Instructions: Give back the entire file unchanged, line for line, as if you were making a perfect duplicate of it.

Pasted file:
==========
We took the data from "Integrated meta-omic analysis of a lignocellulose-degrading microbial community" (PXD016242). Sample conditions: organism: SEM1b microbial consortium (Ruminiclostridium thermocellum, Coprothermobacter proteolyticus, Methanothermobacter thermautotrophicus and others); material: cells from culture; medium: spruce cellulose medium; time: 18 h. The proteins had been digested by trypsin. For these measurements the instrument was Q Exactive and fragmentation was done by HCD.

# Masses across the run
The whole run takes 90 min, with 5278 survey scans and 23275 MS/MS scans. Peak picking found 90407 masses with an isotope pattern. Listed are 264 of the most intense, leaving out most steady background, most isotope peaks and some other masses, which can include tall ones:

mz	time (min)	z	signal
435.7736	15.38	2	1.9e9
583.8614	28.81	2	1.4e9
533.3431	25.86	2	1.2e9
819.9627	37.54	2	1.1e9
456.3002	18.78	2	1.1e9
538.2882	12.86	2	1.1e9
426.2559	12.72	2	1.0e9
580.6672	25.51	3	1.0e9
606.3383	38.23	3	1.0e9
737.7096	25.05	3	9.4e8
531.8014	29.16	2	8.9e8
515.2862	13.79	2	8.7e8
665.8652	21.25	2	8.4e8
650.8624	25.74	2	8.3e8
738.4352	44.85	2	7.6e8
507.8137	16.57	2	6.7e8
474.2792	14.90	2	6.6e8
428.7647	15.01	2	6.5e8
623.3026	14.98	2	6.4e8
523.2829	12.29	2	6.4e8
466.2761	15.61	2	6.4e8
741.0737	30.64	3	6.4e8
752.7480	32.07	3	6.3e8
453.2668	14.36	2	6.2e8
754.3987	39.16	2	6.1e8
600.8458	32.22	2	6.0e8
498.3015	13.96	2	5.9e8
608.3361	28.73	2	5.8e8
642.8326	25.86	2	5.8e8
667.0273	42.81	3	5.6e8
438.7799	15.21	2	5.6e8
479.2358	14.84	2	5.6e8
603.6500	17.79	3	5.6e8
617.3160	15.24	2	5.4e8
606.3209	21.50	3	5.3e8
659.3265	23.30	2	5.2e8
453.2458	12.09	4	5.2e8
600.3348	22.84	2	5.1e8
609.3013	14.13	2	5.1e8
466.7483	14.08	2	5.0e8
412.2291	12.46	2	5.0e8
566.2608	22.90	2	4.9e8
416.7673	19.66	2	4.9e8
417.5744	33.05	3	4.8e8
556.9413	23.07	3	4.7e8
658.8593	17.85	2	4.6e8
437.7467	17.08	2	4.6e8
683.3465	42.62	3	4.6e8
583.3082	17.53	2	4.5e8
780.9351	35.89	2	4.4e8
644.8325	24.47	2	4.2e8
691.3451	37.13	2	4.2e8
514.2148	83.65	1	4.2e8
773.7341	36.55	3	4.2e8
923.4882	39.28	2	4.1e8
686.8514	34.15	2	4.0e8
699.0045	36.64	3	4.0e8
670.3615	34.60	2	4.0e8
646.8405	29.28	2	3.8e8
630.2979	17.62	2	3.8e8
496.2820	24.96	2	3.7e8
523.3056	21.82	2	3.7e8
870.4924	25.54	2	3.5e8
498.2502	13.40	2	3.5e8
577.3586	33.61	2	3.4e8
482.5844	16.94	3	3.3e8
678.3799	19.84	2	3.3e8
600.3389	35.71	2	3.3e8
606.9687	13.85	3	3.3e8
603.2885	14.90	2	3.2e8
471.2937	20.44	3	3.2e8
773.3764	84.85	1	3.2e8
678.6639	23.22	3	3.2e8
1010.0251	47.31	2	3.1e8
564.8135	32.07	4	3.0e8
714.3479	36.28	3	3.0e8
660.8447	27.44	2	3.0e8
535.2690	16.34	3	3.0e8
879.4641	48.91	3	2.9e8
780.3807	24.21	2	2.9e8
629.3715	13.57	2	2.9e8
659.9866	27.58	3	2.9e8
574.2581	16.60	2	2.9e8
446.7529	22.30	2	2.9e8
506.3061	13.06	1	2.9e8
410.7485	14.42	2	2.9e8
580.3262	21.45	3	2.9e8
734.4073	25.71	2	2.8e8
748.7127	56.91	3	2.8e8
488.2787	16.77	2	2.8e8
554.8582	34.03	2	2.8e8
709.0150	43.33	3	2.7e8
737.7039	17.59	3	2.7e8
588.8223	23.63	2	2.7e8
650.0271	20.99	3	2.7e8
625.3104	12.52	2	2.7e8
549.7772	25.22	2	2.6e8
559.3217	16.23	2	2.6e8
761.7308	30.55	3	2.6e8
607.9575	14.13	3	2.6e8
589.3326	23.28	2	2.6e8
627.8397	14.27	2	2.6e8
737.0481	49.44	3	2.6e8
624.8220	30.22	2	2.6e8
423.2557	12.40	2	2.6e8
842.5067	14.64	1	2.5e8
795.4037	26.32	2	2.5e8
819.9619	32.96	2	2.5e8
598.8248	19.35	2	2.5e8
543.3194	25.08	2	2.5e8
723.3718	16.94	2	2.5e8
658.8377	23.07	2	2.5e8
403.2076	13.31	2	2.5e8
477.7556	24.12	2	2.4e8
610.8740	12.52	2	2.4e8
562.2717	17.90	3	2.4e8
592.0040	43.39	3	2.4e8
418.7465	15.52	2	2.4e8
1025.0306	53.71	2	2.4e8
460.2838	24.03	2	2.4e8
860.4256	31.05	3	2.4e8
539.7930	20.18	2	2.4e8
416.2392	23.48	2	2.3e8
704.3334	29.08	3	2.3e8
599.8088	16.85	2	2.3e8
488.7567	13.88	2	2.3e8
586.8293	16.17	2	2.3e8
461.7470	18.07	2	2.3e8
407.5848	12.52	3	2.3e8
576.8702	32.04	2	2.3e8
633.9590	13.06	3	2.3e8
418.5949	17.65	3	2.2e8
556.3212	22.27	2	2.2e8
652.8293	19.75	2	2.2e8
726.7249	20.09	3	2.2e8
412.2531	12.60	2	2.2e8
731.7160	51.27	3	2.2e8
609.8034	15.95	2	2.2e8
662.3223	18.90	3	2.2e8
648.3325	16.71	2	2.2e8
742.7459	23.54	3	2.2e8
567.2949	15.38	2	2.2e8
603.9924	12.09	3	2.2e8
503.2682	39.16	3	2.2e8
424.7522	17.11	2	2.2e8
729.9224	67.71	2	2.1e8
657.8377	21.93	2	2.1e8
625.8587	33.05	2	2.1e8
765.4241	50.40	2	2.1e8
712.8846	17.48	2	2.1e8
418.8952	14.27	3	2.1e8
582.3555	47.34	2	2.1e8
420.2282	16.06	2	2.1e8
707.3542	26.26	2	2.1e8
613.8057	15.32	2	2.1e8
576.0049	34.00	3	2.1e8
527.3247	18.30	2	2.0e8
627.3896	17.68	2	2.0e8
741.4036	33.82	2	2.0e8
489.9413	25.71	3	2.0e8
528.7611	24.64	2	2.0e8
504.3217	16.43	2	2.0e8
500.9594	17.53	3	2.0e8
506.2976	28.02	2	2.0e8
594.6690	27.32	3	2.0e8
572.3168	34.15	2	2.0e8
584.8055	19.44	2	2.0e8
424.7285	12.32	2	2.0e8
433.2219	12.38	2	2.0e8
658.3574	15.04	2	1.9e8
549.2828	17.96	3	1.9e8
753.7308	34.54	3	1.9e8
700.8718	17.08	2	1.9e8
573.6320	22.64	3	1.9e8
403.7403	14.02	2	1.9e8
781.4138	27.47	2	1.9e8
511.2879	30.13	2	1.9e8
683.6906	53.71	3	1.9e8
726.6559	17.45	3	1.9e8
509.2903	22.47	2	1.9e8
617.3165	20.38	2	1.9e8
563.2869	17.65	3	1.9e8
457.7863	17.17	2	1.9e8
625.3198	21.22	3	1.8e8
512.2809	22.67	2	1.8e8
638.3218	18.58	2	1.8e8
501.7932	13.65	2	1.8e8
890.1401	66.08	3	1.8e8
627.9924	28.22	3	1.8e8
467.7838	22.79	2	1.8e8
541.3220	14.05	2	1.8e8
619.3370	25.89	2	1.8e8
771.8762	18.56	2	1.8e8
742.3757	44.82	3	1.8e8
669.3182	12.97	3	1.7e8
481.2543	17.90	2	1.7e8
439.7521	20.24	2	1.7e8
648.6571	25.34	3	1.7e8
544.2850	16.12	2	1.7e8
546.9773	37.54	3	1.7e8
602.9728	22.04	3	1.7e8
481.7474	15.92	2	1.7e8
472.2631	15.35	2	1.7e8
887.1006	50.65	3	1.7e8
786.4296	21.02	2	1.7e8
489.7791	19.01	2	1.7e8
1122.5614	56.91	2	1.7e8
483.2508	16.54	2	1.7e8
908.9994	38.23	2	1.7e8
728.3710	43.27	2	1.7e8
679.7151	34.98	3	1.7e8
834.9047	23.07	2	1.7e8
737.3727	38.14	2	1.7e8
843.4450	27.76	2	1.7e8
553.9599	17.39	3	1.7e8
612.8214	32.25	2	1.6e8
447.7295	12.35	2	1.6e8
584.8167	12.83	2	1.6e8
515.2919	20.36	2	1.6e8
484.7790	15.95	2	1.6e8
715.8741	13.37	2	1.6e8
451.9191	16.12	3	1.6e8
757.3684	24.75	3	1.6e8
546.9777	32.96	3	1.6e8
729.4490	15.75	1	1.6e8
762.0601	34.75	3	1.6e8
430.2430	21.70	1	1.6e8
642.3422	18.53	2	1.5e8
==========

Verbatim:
We took the data from "Integrated meta-omic analysis of a lignocellulose-degrading microbial community" (PXD016242). Sample conditions: organism: SEM1b microbial consortium (Ruminiclostridium thermocellum, Coprothermobacter proteolyticus, Methanothermobacter thermautotrophicus and others); material: cells from culture; medium: spruce cellulose medium; time: 18 h. The proteins had been digested by trypsin. For these measurements the instrument was Q Exactive and fragmentation was done by HCD.

# Masses across the run
The whole run takes 90 min, with 5278 survey scans and 23275 MS/MS scans. Peak picking found 90407 masses with an isotope pattern. Listed are 264 of the most intense, leaving out most steady background, most isotope peaks and some other masses, which can include tall ones:

mz	time (min)	z	signal
435.7736	15.38	2	1.9e9
583.8614	28.81	2	1.4e9
533.3431	25.86	2	1.2e9
819.9627	37.54	2	1.1e9
456.3002	18.78	2	1.1e9
538.2882	12.86	2	1.1e9
426.2559	12.72	2	1.0e9
580.6672	25.51	3	1.0e9
606.3383	38.23	3	1.0e9
737.7096	25.05	3	9.4e8
531.8014	29.16	2	8.9e8
515.2862	13.79	2	8.7e8
665.8652	21.25	2	8.4e8
650.8624	25.74	2	8.3e8
738.4352	44.85	2	7.6e8
507.8137	16.57	2	6.7e8
474.2792	14.90	2	6.6e8
428.7647	15.01	2	6.5e8
623.3026	14.98	2	6.4e8
523.2829	12.29	2	6.4e8
466.2761	15.61	2	6.4e8
741.0737	30.64	3	6.4e8
752.7480	32.07	3	6.3e8
453.2668	14.36	2	6.2e8
754.3987	39.16	2	6.1e8
600.8458	32.22	2	6.0e8
498.3015	13.96	2	5.9e8
608.3361	28.73	2	5.8e8
642.8326	25.86	2	5.8e8
667.0273	42.81	3	5.6e8
438.7799	15.21	2	5.6e8
479.2358	14.84	2	5.6e8
603.6500	17.79	3	5.6e8
617.3160	15.24	2	5.4e8
606.3209	21.50	3	5.3e8
659.3265	23.30	2	5.2e8
453.2458	12.09	4	5.2e8
600.3348	22.84	2	5.1e8
609.3013	14.13	2	5.1e8
466.7483	14.08	2	5.0e8
412.2291	12.46	2	5.0e8
566.2608	22.90	2	4.9e8
416.7673	19.66	2	4.9e8
417.5744	33.05	3	4.8e8
556.9413	23.07	3	4.7e8
658.8593	17.85	2	4.6e8
437.7467	17.08	2	4.6e8
683.3465	42.62	3	4.6e8
583.3082	17.53	2	4.5e8
780.9351	35.89	2	4.4e8
644.8325	24.47	2	4.2e8
691.3451	37.13	2	4.2e8
514.2148	83.65	1	4.2e8
773.7341	36.55	3	4.2e8
923.4882	39.28	2	4.1e8
686.8514	34.15	2	4.0e8
699.0045	36.64	3	4.0e8
670.3615	34.60	2	4.0e8
646.8405	29.28	2	3.8e8
630.2979	17.62	2	3.8e8
496.2820	24.96	2	3.7e8
523.3056	21.82	2	3.7e8
870.4924	25.54	2	3.5e8
498.2502	13.40	2	3.5e8
577.3586	33.61	2	3.4e8
482.5844	16.94	3	3.3e8
678.3799	19.84	2	3.3e8
600.3389	35.71	2	3.3e8
606.9687	13.85	3	3.3e8
603.2885	14.90	2	3.2e8
471.2937	20.44	3	3.2e8
773.3764	84.85	1	3.2e8
678.6639	23.22	3	3.2e8
1010.0251	47.31	2	3.1e8
564.8135	32.07	4	3.0e8
714.3479	36.28	3	3.0e8
660.8447	27.44	2	3.0e8
535.2690	16.34	3	3.0e8
879.4641	48.91	3	2.9e8
780.3807	24.21	2	2.9e8
629.3715	13.57	2	2.9e8
659.9866	27.58	3	2.9e8
574.2581	16.60	2	2.9e8
446.7529	22.30	2	2.9e8
506.3061	13.06	1	2.9e8
410.7485	14.42	2	2.9e8
580.3262	21.45	3	2.9e8
734.4073	25.71	2	2.8e8
748.7127	56.91	3	2.8e8
488.2787	16.77	2	2.8e8
554.8582	34.03	2	2.8e8
709.0150	43.33	3	2.7e8
737.7039	17.59	3	2.7e8
588.8223	23.63	2	2.7e8
650.0271	20.99	3	2.7e8
625.3104	12.52	2	2.7e8
549.7772	25.22	2	2.6e8
559.3217	16.23	2	2.6e8
761.7308	30.55	3	2.6e8
607.9575	14.13	3	2.6e8
589.3326	23.28	2	2.6e8
627.8397	14.27	2	2.6e8
737.0481	49.44	3	2.6e8
624.8220	30.22	2	2.6e8
423.2557	12.40	2	2.6e8
842.5067	14.64	1	2.5e8
795.4037	26.32	2	2.5e8
819.9619	32.96	2	2.5e8
598.8248	19.35	2	2.5e8
543.3194	25.08	2	2.5e8
723.3718	16.94	2	2.5e8
658.8377	23.07	2	2.5e8
403.2076	13.31	2	2.5e8
477.7556	24.12	2	2.4e8
610.8740	12.52	2	2.4e8
562.2717	17.90	3	2.4e8
592.0040	43.39	3	2.4e8
418.7465	15.52	2	2.4e8
1025.0306	53.71	2	2.4e8
460.2838	24.03	2	2.4e8
860.4256	31.05	3	2.4e8
539.7930	20.18	2	2.4e8
416.2392	23.48	2	2.3e8
704.3334	29.08	3	2.3e8
599.8088	16.85	2	2.3e8
488.7567	13.88	2	2.3e8
586.8293	16.17	2	2.3e8
461.7470	18.07	2	2.3e8
407.5848	12.52	3	2.3e8
576.8702	32.04	2	2.3e8
633.9590	13.06	3	2.3e8
418.5949	17.65	3	2.2e8
556.3212	22.27	2	2.2e8
652.8293	19.75	2	2.2e8
726.7249	20.09	3	2.2e8
412.2531	12.60	2	2.2e8
731.7160	51.27	3	2.2e8
609.8034	15.95	2	2.2e8
662.3223	18.90	3	2.2e8
648.3325	16.71	2	2.2e8
742.7459	23.54	3	2.2e8
567.2949	15.38	2	2.2e8
603.9924	12.09	3	2.2e8
503.2682	39.16	3	2.2e8
424.7522	17.11	2	2.2e8
729.9224	67.71	2	2.1e8
657.8377	21.93	2	2.1e8
625.8587	33.05	2	2.1e8
765.4241	50.40	2	2.1e8
712.8846	17.48	2	2.1e8
418.8952	14.27	3	2.1e8
582.3555	47.34	2	2.1e8
420.2282	16.06	2	2.1e8
707.3542	26.26	2	2.1e8
613.8057	15.32	2	2.1e8
576.0049	34.00	3	2.1e8
527.3247	18.30	2	2.0e8
627.3896	17.68	2	2.0e8
741.4036	33.82	2	2.0e8
489.9413	25.71	3	2.0e8
528.7611	24.64	2	2.0e8
504.3217	16.43	2	2.0e8
500.9594	17.53	3	2.0e8
506.2976	28.02	2	2.0e8
594.6690	27.32	3	2.0e8
572.3168	34.15	2	2.0e8
584.8055	19.44	2	2.0e8
424.7285	12.32	2	2.0e8
433.2219	12.38	2	2.0e8
658.3574	15.04	2	1.9e8
549.2828	17.96	3	1.9e8
753.7308	34.54	3	1.9e8
700.8718	17.08	2	1.9e8
573.6320	22.64	3	1.9e8
403.7403	14.02	2	1.9e8
781.4138	27.47	2	1.9e8
511.2879	30.13	2	1.9e8
683.6906	53.71	3	1.9e8
726.6559	17.45	3	1.9e8
509.2903	22.47	2	1.9e8
617.3165	20.38	2	1.9e8
563.2869	17.65	3	1.9e8
457.7863	17.17	2	1.9e8
625.3198	21.22	3	1.8e8
512.2809	22.67	2	1.8e8
638.3218	18.58	2	1.8e8
501.7932	13.65	2	1.8e8
890.1401	66.08	3	1.8e8
627.9924	28.22	3	1.8e8
467.7838	22.79	2	1.8e8
541.3220	14.05	2	1.8e8
619.3370	25.89	2	1.8e8
771.8762	18.56	2	1.8e8
742.3757	44.82	3	1.8e8
669.3182	12.97	3	1.7e8
481.2543	17.90	2	1.7e8
439.7521	20.24	2	1.7e8
648.6571	25.34	3	1.7e8
544.2850	16.12	2	1.7e8
546.9773	37.54	3	1.7e8
602.9728	22.04	3	1.7e8
481.7474	15.92	2	1.7e8
472.2631	15.35	2	1.7e8
887.1006	50.65	3	1.7e8
786.4296	21.02	2	1.7e8
489.7791	19.01	2	1.7e8
1122.5614	56.91	2	1.7e8
483.2508	16.54	2	1.7e8
908.9994	38.23	2	1.7e8
728.3710	43.27	2	1.7e8
679.7151	34.98	3	1.7e8
834.9047	23.07	2	1.7e8
737.3727	38.14	2	1.7e8
843.4450	27.76	2	1.7e8
553.9599	17.39	3	1.7e8
612.8214	32.25	2	1.6e8
447.7295	12.35	2	1.6e8
584.8167	12.83	2	1.6e8
515.2919	20.36	2	1.6e8
484.7790	15.95	2	1.6e8
715.8741	13.37	2	1.6e8
451.9191	16.12	3	1.6e8
757.3684	24.75	3	1.6e8
546.9777	32.96	3	1.6e8
729.4490	15.75	1	1.6e8
762.0601	34.75	3	1.6e8
430.2430	21.70	1	1.6e8
642.3422	18.53	2	1.5e8